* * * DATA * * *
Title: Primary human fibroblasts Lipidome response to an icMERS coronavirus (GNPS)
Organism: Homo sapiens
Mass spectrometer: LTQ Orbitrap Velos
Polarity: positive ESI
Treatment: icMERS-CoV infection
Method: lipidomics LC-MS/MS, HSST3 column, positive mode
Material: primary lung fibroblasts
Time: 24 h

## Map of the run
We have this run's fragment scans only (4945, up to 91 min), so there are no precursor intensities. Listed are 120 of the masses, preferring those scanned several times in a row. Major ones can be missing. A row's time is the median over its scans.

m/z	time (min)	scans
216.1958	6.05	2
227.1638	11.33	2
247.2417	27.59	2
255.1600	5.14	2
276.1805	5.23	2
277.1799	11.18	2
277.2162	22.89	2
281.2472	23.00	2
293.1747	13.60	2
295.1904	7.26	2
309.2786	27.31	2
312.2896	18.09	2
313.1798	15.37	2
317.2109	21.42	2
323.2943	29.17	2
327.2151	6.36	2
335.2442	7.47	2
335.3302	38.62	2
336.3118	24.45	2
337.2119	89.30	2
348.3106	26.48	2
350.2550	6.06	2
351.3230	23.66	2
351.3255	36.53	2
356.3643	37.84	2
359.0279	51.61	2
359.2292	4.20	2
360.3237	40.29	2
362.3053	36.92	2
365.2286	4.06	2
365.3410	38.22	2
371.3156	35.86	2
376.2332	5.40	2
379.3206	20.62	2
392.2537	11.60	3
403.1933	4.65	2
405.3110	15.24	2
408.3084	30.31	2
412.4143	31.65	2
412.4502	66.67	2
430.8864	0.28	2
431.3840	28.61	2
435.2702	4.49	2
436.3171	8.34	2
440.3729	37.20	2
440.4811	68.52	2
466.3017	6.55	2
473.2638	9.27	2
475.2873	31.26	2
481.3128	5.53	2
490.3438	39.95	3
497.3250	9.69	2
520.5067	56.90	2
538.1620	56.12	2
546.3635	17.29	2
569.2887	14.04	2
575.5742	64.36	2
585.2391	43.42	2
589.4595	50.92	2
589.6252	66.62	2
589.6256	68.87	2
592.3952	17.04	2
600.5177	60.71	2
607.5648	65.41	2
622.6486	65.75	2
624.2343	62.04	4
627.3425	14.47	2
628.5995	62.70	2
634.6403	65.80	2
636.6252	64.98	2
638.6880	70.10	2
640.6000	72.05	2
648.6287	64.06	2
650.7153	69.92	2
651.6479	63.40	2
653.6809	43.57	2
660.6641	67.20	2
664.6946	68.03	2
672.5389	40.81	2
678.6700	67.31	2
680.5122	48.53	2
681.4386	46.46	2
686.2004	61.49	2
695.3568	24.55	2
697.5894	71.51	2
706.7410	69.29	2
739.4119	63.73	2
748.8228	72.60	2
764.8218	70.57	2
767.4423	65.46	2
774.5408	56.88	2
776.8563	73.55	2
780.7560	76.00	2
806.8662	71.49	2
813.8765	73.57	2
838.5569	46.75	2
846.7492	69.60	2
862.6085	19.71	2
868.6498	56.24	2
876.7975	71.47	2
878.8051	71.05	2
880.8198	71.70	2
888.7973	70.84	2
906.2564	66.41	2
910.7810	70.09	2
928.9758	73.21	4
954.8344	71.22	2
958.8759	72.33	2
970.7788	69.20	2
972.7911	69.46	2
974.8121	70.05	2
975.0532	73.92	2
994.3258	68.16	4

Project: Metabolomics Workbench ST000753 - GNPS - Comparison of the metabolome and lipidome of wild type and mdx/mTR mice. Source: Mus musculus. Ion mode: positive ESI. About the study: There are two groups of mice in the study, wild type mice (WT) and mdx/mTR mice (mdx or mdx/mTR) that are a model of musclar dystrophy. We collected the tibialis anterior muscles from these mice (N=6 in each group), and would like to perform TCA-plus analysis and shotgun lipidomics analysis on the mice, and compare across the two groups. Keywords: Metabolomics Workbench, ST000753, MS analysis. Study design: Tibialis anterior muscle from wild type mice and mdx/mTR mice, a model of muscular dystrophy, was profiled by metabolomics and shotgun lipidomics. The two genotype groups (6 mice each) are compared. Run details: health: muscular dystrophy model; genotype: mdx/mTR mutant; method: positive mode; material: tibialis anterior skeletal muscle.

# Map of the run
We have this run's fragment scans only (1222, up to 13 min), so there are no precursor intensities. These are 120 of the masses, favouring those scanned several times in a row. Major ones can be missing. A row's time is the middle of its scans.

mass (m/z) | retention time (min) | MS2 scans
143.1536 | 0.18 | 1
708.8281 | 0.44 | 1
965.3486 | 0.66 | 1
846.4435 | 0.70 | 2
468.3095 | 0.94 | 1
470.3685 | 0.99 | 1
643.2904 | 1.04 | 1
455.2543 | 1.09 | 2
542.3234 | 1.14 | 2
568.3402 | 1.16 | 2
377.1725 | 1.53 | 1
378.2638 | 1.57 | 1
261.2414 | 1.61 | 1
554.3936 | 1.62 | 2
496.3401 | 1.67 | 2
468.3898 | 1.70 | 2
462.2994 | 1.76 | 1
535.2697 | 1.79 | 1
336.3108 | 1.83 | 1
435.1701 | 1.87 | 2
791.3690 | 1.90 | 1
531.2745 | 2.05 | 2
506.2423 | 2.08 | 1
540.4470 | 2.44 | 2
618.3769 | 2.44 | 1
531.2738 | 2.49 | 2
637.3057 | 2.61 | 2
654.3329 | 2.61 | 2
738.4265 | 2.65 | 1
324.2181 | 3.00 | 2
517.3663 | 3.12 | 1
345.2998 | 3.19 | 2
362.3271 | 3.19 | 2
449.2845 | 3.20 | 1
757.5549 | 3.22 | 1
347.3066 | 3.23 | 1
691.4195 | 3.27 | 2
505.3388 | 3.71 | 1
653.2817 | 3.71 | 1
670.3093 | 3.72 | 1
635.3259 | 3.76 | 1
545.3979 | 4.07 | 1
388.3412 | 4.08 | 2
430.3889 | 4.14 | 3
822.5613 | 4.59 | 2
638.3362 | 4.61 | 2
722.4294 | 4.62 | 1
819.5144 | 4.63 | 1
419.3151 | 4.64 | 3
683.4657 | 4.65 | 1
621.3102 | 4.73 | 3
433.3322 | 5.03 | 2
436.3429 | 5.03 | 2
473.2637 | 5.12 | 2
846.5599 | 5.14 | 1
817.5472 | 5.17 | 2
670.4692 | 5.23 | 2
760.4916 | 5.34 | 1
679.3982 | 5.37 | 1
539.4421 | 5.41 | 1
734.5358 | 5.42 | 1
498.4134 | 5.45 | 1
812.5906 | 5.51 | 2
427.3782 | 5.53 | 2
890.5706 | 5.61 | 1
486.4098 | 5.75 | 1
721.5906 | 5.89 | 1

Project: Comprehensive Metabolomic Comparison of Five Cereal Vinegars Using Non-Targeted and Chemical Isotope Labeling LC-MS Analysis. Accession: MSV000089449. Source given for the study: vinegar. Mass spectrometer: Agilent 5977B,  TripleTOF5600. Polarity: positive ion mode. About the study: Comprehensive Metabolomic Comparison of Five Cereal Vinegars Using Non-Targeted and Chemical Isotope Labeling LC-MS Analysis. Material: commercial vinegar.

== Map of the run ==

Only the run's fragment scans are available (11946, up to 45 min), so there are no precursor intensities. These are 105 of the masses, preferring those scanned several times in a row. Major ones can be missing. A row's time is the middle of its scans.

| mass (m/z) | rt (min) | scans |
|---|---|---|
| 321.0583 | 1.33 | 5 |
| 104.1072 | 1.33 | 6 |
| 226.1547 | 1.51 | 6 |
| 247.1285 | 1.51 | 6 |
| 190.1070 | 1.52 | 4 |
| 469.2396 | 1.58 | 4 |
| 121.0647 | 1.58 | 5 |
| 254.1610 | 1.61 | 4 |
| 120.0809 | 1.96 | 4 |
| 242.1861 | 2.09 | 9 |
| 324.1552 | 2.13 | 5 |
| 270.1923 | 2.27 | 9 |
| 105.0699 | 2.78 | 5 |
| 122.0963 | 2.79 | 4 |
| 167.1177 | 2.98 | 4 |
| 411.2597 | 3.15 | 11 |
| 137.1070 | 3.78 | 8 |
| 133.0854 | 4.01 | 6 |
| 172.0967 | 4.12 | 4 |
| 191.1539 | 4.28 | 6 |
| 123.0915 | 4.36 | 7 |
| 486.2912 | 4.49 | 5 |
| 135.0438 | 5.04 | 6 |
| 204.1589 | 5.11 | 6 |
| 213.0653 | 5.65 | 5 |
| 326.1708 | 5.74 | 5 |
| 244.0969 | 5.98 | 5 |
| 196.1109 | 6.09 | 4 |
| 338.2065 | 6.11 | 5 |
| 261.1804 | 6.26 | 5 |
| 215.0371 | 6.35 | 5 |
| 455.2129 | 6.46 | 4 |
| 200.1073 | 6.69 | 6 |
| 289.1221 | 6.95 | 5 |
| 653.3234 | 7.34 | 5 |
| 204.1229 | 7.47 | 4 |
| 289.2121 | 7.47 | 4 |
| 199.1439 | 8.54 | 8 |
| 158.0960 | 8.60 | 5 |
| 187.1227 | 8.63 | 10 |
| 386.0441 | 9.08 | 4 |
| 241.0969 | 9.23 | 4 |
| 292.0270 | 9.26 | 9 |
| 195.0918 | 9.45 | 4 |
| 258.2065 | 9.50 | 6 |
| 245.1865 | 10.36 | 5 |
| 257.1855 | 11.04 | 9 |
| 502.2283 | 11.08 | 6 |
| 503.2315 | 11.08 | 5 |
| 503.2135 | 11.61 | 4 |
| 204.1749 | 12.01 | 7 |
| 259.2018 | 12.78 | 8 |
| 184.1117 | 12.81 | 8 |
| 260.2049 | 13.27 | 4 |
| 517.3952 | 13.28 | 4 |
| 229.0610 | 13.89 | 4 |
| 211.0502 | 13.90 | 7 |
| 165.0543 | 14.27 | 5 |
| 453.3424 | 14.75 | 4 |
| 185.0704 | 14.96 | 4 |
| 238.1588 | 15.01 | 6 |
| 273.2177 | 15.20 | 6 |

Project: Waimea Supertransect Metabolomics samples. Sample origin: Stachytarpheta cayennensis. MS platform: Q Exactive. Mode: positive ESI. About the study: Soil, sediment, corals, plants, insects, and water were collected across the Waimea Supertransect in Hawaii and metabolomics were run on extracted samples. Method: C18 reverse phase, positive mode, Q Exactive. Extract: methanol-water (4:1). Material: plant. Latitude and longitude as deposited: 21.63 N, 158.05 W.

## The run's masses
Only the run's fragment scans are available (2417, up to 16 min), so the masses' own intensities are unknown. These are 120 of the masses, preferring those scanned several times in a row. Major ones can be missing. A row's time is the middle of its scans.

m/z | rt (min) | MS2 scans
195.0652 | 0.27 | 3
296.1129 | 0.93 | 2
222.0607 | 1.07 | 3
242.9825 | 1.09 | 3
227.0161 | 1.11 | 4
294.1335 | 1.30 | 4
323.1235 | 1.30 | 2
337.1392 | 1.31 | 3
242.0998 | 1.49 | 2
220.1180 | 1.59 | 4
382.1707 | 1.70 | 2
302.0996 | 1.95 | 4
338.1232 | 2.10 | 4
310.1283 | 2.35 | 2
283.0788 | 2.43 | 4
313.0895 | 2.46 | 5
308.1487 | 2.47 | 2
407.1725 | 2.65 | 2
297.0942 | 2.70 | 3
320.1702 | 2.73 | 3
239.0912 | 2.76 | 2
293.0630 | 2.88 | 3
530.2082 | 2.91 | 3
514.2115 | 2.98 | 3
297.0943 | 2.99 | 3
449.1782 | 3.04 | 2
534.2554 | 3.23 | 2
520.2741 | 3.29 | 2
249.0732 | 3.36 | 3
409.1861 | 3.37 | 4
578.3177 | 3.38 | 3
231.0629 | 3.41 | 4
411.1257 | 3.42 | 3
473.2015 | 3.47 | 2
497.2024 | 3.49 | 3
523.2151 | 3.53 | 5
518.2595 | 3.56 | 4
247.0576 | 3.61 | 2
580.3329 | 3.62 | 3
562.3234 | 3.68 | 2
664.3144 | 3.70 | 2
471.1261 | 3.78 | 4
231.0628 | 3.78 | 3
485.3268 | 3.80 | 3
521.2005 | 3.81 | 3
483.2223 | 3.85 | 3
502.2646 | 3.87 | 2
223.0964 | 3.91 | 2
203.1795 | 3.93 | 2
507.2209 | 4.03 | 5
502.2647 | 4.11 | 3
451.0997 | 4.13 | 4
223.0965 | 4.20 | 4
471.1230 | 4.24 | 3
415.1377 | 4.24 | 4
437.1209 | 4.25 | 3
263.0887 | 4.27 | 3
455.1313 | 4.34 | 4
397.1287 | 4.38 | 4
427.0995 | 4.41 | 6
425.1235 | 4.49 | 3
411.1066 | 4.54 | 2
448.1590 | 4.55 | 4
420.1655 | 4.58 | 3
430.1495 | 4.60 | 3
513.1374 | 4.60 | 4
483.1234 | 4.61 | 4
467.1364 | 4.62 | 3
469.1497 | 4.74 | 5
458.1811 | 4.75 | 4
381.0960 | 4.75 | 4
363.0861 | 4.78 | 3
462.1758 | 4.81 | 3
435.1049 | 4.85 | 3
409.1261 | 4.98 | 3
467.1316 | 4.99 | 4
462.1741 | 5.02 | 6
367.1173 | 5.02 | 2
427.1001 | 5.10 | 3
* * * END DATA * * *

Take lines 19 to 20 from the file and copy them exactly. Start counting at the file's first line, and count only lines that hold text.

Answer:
281.2472	23.00	2
293.1747	13.60	2